Carbon Tax

The most basic form of a market-based policy is a tax that sets a price on each unit of pollution. A tax on pollution provides an incentive for an entity to reduce the quantity of pollution produced by changing its processes or adopting new technology. Taxes on greenhouse gases (GHGs) can come in two broad forms: an emissions tax, which is based on the quantity of emissions an entity produces; and a tax on goods or services that are generally GHG-intensive, such as a carbon tax on gasoline.

A pollution tax differs from a cap-and-trade system in that the latter places a quantitative limit on emissions while the former places a limit on the price of the pollutant. Both policy instruments can be equally effective in reducing pollution.

Internationally, a number of countries, along with a number of local and regional governments, have implemented a carbon tax or energy taxes related to their carbon content. For example, South Africa is considering the introduction of a carbon tax from 2016 onwards. In July 2014, Australia repealed its carbon tax, which was to transition to a cap-and-trade program.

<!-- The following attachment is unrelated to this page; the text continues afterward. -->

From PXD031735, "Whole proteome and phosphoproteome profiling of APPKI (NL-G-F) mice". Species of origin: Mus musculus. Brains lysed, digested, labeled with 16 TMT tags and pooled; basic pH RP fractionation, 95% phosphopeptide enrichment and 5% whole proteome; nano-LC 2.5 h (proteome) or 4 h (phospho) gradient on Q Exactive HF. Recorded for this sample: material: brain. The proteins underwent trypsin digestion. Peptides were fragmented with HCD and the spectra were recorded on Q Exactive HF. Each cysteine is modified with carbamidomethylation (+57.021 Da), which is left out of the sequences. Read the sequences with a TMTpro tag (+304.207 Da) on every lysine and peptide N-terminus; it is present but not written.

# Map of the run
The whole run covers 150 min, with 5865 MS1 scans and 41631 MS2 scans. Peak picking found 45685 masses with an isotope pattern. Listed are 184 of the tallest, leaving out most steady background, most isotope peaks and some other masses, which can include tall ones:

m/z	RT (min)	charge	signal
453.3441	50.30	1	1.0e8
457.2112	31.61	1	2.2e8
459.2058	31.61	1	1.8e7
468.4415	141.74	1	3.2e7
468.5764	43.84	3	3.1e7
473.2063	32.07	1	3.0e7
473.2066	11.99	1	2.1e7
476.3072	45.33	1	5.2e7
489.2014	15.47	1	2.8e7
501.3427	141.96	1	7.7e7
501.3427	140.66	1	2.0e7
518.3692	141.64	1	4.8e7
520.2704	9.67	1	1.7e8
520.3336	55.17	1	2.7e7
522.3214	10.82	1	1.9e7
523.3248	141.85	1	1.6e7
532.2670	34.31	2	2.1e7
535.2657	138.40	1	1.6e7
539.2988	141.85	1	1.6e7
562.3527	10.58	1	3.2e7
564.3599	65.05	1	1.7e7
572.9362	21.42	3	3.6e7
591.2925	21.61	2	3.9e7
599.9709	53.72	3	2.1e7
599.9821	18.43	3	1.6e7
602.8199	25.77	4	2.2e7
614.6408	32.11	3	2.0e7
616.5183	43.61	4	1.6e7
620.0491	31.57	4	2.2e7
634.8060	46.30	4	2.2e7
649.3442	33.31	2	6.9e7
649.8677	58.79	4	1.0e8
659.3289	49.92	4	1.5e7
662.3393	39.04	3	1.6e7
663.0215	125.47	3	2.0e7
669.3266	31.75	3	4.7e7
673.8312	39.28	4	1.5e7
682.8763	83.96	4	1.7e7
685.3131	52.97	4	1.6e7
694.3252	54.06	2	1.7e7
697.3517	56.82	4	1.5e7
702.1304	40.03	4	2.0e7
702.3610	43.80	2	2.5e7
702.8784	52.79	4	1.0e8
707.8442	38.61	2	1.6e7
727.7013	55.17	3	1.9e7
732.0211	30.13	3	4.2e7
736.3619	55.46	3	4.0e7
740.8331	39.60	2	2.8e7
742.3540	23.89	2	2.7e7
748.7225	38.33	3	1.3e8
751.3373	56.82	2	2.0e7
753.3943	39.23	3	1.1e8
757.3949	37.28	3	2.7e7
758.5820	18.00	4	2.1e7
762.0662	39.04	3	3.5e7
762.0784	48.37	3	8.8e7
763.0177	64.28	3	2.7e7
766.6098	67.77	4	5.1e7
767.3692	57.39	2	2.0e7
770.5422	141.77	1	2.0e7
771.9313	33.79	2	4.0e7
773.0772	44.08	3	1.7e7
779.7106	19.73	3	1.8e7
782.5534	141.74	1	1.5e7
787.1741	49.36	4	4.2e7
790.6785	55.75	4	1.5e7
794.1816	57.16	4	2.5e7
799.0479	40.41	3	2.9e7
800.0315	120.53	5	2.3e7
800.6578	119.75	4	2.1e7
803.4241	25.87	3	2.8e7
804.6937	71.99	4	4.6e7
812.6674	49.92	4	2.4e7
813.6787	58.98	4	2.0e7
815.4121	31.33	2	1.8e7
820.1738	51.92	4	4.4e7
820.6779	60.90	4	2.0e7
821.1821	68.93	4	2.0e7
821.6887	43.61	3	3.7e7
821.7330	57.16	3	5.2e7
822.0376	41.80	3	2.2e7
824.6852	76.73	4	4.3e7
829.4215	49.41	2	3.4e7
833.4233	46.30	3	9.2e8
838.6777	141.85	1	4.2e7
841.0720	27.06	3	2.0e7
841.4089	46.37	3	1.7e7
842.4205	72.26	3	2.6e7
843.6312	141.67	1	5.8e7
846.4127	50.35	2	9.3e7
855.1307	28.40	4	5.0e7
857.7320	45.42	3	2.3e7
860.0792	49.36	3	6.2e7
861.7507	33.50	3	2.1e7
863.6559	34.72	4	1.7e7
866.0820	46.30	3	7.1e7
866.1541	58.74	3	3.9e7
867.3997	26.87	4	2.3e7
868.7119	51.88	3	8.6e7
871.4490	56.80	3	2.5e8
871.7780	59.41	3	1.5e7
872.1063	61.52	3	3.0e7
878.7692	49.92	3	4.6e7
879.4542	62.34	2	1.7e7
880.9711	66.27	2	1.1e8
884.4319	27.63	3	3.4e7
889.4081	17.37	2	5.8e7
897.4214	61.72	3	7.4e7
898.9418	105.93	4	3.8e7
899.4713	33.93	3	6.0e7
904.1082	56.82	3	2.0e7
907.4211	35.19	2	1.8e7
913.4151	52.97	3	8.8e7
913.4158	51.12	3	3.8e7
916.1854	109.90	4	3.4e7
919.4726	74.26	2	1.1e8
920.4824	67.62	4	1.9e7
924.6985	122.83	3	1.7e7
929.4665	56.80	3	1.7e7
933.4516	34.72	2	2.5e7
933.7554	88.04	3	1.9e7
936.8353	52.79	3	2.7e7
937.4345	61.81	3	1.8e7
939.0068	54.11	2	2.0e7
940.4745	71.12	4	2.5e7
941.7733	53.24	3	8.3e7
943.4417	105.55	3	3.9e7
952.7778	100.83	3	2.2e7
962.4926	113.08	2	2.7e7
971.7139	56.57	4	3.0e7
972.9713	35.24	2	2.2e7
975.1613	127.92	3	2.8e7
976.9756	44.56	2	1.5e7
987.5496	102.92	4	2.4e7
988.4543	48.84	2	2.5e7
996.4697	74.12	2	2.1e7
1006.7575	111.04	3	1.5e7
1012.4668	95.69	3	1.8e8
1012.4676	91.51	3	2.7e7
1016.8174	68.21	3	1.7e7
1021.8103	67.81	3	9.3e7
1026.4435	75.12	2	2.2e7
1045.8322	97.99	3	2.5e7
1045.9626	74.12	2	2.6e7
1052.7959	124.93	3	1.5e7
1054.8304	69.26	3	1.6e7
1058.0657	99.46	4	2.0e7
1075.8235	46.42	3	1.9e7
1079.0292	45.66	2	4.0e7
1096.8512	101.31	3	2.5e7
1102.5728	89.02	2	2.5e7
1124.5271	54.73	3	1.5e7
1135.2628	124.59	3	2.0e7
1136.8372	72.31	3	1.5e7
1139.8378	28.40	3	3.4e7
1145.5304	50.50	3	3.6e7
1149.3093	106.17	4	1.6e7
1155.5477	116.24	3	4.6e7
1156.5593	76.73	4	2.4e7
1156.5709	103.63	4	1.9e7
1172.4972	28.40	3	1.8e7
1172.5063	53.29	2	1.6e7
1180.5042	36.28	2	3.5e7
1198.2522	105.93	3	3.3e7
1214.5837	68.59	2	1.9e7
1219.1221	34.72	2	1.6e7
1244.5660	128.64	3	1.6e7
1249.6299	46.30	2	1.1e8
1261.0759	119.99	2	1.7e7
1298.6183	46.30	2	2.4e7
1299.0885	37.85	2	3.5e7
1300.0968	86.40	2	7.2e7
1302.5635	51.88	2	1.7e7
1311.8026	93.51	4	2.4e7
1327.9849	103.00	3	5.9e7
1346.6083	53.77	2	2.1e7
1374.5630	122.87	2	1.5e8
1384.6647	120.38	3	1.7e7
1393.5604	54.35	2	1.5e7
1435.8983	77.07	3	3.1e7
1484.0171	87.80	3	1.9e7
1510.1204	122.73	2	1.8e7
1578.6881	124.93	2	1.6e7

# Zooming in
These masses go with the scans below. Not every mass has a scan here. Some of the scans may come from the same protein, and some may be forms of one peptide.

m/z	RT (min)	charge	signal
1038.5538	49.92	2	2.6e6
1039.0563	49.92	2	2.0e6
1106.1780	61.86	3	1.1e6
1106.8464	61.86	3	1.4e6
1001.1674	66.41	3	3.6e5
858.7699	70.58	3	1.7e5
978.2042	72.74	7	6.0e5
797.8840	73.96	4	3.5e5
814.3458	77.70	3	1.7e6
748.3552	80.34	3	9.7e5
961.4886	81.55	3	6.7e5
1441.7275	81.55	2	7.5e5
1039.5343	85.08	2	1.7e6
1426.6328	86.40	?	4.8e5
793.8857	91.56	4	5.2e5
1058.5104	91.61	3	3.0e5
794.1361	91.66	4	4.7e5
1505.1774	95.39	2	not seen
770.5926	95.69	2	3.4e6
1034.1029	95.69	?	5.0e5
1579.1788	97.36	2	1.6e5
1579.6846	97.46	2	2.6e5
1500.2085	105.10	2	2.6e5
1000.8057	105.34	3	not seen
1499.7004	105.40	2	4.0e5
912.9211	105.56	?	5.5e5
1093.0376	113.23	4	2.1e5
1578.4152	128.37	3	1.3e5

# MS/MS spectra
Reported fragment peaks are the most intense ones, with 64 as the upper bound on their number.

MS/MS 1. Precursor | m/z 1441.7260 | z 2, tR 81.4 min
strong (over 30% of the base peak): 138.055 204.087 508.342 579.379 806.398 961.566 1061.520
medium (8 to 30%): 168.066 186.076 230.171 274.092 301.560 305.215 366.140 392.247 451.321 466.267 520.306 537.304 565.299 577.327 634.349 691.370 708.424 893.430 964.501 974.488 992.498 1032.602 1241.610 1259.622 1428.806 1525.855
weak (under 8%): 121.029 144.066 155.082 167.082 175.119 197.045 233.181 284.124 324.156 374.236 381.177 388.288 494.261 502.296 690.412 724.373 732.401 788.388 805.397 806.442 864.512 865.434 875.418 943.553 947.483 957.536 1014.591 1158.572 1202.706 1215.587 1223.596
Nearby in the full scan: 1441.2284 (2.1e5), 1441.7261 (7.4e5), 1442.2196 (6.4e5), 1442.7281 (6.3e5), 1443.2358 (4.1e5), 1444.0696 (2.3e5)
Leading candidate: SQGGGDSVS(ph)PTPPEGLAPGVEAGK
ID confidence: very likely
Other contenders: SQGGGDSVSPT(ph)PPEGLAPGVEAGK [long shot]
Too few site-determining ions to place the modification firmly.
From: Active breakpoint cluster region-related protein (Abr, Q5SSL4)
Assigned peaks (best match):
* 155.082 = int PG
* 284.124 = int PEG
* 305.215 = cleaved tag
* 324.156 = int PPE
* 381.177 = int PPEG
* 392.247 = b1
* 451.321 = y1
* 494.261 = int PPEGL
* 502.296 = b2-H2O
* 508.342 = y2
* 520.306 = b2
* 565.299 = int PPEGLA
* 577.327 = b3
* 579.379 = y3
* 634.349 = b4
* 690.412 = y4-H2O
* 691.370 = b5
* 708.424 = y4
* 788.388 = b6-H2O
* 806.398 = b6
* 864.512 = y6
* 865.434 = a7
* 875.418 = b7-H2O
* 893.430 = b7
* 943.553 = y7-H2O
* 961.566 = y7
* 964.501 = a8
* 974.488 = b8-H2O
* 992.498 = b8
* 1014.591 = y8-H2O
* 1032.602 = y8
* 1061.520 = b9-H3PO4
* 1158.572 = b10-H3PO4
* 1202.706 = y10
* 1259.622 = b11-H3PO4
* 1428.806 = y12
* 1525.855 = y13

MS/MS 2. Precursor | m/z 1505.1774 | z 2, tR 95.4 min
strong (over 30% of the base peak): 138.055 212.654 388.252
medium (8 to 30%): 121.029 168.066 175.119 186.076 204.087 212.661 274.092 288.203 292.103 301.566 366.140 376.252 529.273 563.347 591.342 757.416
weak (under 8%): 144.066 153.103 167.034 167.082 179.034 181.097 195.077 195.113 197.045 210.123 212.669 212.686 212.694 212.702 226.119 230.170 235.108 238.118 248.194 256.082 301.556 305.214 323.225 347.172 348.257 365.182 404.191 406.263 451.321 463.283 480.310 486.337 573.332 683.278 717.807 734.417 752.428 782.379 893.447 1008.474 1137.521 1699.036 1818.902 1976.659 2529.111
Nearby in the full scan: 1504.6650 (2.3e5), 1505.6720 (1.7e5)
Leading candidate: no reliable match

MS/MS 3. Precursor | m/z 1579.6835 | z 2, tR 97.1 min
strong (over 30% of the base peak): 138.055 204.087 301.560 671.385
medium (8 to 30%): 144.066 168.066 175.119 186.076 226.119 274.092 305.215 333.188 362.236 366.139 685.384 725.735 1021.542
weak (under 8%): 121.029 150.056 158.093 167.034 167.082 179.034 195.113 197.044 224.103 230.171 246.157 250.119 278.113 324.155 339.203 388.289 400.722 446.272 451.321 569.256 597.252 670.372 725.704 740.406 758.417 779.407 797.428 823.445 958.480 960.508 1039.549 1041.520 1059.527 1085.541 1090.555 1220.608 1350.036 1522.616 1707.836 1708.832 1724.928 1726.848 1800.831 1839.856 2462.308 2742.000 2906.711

In the United States, the last several Congresses have seen the introduction of carbon tax proposals. In the current Congress (2013-2014), five carbon pricing proposals have been introduced.

There has been increased attention on a revenue-neutral carbon tax as a way to pay for reductions in taxes on productive activities, such as income tax, or tax territoriality reform, and offsetting those reductions by taxing harmful activities. Recent studies estimate a $20 tax on carbon could raise between $1.2 to $1.5 trillion in the next 10 years.

Neither Congressional leadership nor President Obama have expressed interest in a carbon tax. Nevertheless, the need for new revenues to address the looming fiscal shortfall may shape the discussion of a carbon tax in the current Congress.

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